Frostbite and hypothermia first aid: What to do if it’s too cold
SPRINGFIELD, Mo. (KY3) - It’s cold outside! It is so cold that you could quickly get frostbite if your skin is exposed to the elements.
Frostbite happens when your skin is exposed to cold air or just gets too cold. Your skin can go numb, discolored, and dry. The most common affected areas are fingers, toes, nose, ears, and lips. If you have to go outside, cover up to avoid having frostbite, but here’s what to do if you notice some of the symptoms.
First, get out of the cold. Don’t rub hands together; instead, place them in warm, not hot, water. Then soak frostbitten hands or feet for 20-30 minutes until you have feeling in them again. Use a warm, wet washcloth if you have frostbite on your face. What you should not do is expose the skin to any direct heat.
“You do not want to use heating pads or put them next to a fire or anything else because the sensation to the affected areas is decreased or altered,” said Zachary Beam, a trauma and burn surgeon at Mercy. “You can actually result in burn injuries because you’re too close to a fire and get thermal burns as you’re trying to rewarm these things.”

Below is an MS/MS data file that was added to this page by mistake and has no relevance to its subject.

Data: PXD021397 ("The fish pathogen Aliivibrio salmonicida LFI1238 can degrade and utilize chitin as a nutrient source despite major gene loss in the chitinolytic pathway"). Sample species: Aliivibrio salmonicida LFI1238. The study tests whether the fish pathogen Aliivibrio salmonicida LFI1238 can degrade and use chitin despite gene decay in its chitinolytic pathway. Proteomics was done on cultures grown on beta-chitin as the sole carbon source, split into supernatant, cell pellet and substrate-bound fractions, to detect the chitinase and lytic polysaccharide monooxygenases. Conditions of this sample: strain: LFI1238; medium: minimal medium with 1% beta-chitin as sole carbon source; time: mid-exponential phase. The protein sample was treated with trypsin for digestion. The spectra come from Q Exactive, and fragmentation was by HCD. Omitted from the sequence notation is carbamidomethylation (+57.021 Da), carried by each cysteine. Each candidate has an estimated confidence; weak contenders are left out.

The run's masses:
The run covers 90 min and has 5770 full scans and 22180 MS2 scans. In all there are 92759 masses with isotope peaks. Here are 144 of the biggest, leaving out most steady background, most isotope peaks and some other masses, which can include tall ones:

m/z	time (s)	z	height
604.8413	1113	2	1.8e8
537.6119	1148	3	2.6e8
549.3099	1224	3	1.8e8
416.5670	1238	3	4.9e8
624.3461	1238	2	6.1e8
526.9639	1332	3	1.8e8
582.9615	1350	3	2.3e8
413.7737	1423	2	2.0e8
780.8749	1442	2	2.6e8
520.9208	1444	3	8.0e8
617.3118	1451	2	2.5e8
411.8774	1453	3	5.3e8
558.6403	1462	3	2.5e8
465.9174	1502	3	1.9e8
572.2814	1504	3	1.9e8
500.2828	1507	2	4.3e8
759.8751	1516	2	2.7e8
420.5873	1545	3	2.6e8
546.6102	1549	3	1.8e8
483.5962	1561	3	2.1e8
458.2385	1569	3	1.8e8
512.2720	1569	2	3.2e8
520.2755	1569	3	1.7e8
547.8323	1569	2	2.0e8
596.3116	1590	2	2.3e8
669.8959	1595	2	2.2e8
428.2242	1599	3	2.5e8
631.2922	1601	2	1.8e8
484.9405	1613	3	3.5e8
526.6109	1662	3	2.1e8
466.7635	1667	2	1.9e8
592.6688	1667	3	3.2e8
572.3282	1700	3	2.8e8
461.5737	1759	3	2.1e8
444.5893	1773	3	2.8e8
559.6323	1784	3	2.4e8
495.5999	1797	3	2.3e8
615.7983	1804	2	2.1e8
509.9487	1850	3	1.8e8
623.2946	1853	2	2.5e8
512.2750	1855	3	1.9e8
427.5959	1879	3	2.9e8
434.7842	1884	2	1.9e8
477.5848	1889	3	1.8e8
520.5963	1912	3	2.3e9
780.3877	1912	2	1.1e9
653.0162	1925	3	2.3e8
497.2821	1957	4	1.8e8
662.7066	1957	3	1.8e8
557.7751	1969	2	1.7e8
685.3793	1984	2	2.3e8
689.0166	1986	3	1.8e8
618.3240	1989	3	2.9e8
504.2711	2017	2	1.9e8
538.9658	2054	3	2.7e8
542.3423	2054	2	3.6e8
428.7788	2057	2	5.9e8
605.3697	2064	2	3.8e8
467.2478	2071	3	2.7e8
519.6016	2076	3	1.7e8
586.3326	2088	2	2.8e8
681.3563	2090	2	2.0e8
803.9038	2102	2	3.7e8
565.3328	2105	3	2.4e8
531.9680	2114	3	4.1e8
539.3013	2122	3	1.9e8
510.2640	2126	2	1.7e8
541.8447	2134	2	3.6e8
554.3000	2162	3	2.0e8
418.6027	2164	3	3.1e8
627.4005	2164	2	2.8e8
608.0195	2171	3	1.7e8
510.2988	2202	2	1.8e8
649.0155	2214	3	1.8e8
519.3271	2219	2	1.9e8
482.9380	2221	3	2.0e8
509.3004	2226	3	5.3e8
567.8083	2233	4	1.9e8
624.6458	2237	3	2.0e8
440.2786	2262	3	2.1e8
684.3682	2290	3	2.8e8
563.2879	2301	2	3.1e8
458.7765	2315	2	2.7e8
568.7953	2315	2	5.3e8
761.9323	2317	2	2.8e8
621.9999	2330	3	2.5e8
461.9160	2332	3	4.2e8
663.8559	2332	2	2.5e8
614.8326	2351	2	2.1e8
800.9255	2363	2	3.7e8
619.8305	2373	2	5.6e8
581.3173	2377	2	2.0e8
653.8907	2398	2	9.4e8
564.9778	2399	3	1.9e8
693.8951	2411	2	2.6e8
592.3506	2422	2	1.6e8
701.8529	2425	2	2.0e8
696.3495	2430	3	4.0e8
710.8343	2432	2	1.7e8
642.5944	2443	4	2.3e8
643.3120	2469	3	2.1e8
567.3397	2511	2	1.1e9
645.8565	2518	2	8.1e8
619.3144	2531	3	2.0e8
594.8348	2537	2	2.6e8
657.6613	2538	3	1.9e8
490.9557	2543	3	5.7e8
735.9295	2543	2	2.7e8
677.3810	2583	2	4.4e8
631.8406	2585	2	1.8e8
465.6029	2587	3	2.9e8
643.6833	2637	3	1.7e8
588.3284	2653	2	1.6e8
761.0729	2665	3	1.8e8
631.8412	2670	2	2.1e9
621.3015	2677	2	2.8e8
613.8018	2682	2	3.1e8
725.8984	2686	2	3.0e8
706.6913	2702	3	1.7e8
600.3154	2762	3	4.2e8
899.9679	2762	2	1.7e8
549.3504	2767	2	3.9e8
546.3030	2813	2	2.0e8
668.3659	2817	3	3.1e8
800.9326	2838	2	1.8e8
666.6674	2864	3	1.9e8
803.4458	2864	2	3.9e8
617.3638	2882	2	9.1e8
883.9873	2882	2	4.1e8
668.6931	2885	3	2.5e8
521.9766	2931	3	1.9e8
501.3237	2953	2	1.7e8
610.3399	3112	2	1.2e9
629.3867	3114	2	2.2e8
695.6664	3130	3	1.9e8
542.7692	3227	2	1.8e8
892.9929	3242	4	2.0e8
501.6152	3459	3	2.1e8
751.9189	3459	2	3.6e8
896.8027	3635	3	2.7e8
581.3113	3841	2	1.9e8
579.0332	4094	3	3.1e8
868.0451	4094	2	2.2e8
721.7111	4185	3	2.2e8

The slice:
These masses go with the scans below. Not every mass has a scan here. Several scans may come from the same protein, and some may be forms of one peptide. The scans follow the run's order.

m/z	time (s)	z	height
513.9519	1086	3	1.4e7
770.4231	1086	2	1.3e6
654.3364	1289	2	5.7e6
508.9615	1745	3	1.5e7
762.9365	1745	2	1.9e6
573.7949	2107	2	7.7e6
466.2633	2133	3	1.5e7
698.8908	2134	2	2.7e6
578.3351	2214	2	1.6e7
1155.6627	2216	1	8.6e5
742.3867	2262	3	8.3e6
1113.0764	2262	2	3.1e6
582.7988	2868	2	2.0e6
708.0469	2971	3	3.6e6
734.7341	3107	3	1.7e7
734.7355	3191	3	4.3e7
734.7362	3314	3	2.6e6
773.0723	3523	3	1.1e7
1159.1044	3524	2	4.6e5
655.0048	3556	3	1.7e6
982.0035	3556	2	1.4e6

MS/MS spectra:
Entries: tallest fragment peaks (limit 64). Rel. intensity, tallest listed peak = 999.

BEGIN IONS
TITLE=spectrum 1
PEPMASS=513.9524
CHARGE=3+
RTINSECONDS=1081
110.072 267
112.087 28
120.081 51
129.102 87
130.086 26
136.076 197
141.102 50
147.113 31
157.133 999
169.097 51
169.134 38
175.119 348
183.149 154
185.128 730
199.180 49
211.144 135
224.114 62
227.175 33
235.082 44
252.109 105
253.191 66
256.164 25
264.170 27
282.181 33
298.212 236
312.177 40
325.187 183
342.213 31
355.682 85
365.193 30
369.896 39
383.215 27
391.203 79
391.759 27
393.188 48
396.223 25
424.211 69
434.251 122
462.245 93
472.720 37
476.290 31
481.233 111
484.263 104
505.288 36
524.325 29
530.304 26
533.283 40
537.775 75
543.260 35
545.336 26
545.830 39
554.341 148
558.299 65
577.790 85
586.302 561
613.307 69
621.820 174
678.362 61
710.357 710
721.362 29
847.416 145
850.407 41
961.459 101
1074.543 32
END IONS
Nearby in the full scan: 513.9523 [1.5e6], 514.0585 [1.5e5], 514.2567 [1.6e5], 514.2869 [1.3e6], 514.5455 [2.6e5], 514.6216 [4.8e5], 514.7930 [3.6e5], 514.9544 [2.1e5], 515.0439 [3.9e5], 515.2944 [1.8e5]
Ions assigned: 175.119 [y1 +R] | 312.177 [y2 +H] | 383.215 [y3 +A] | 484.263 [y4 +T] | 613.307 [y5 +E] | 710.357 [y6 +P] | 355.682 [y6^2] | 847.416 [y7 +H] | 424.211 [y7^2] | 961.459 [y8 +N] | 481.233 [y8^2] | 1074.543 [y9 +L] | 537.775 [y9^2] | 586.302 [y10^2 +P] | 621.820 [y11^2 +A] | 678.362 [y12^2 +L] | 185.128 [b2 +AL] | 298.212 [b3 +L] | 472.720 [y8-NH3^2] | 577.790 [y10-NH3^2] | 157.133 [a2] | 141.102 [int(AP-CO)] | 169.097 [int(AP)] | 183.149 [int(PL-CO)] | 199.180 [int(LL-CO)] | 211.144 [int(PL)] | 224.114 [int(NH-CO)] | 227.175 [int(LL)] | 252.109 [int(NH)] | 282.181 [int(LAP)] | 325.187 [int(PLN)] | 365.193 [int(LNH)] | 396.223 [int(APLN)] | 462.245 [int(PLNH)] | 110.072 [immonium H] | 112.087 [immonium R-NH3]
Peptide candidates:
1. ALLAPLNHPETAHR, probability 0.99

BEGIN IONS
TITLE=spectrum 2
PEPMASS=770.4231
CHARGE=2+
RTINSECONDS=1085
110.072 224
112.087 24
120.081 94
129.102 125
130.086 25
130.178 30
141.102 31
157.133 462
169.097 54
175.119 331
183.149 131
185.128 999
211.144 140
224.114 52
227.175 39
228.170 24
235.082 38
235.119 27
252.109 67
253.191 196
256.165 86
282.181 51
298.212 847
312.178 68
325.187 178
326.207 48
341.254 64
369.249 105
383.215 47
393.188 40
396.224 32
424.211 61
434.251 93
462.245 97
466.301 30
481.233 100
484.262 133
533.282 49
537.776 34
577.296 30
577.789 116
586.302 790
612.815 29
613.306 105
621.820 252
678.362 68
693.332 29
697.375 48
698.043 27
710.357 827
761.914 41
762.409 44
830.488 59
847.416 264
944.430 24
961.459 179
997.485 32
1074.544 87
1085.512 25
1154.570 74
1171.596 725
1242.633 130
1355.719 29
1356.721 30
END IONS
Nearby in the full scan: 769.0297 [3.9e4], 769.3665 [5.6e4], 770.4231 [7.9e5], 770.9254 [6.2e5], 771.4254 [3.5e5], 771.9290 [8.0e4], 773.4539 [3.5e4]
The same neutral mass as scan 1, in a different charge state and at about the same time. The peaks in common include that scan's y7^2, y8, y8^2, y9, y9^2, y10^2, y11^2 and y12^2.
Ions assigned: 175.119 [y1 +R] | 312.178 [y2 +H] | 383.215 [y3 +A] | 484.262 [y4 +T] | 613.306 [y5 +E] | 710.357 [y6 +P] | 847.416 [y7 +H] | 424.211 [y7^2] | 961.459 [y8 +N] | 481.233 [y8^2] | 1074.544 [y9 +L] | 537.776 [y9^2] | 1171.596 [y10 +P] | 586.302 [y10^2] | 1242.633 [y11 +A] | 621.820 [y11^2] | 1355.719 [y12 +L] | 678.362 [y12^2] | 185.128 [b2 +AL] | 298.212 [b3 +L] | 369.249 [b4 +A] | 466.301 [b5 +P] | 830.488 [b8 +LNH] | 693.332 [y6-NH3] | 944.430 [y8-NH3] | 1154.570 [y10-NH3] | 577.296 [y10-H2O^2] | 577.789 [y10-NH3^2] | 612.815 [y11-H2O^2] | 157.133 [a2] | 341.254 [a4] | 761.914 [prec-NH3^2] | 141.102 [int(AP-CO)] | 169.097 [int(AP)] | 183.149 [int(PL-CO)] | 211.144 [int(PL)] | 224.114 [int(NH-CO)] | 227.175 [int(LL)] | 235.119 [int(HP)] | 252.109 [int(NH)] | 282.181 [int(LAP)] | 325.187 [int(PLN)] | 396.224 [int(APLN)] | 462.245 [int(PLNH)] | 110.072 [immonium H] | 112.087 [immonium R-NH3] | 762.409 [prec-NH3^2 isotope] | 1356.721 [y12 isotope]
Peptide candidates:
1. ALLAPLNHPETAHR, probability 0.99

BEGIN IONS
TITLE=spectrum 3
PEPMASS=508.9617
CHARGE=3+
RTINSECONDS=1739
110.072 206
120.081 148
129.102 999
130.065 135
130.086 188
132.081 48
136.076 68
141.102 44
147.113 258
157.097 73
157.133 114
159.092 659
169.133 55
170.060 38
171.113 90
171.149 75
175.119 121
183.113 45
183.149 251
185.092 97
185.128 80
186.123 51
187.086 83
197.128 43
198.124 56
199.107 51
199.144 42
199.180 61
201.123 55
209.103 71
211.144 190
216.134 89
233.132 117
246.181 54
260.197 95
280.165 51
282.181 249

If you notice your skin has developed blisters or turned grayish-blue or black, you need to seek emergency care. This is a sign of deep tissue damage.
Hypothermia happens when the body loses heat faster than it is produced and develops in as little as 5 minutes.
Some symptoms are shivering, slow breathing, slurred speech, and confusion. If you start to notice these symptoms set in, here’s what you need to do.
First, get inside where it is warm. Remove any wet clothing and replace it with dry, warm clothes and blankets.
Use dry, warm compresses and place them on the neck and chest. The CDC recommends using things like a heating pad or an electric blanket. Don’t try to warm the person up too quickly with a heater or hot bath.
Don’t attempt to massage arms or legs. This can stress the heart and lungs. Also, don’t consume alcohol or smoke. Alcohol hinders the rewarming process, and cigarettes interfere with circulation. Hypothermia can be very serious, so if you see someone experiencing extreme symptoms, don’t hesitate to get help.
“They’re usually pale because all the blood is being sent to the heart and vital organs, and they can even be unconscious,” said Beam. “If it gets severe enough can result in cardiac arrest and death.”
If someone has developed hypothermia and is not breathing, perform CPR until emergency officials arrive.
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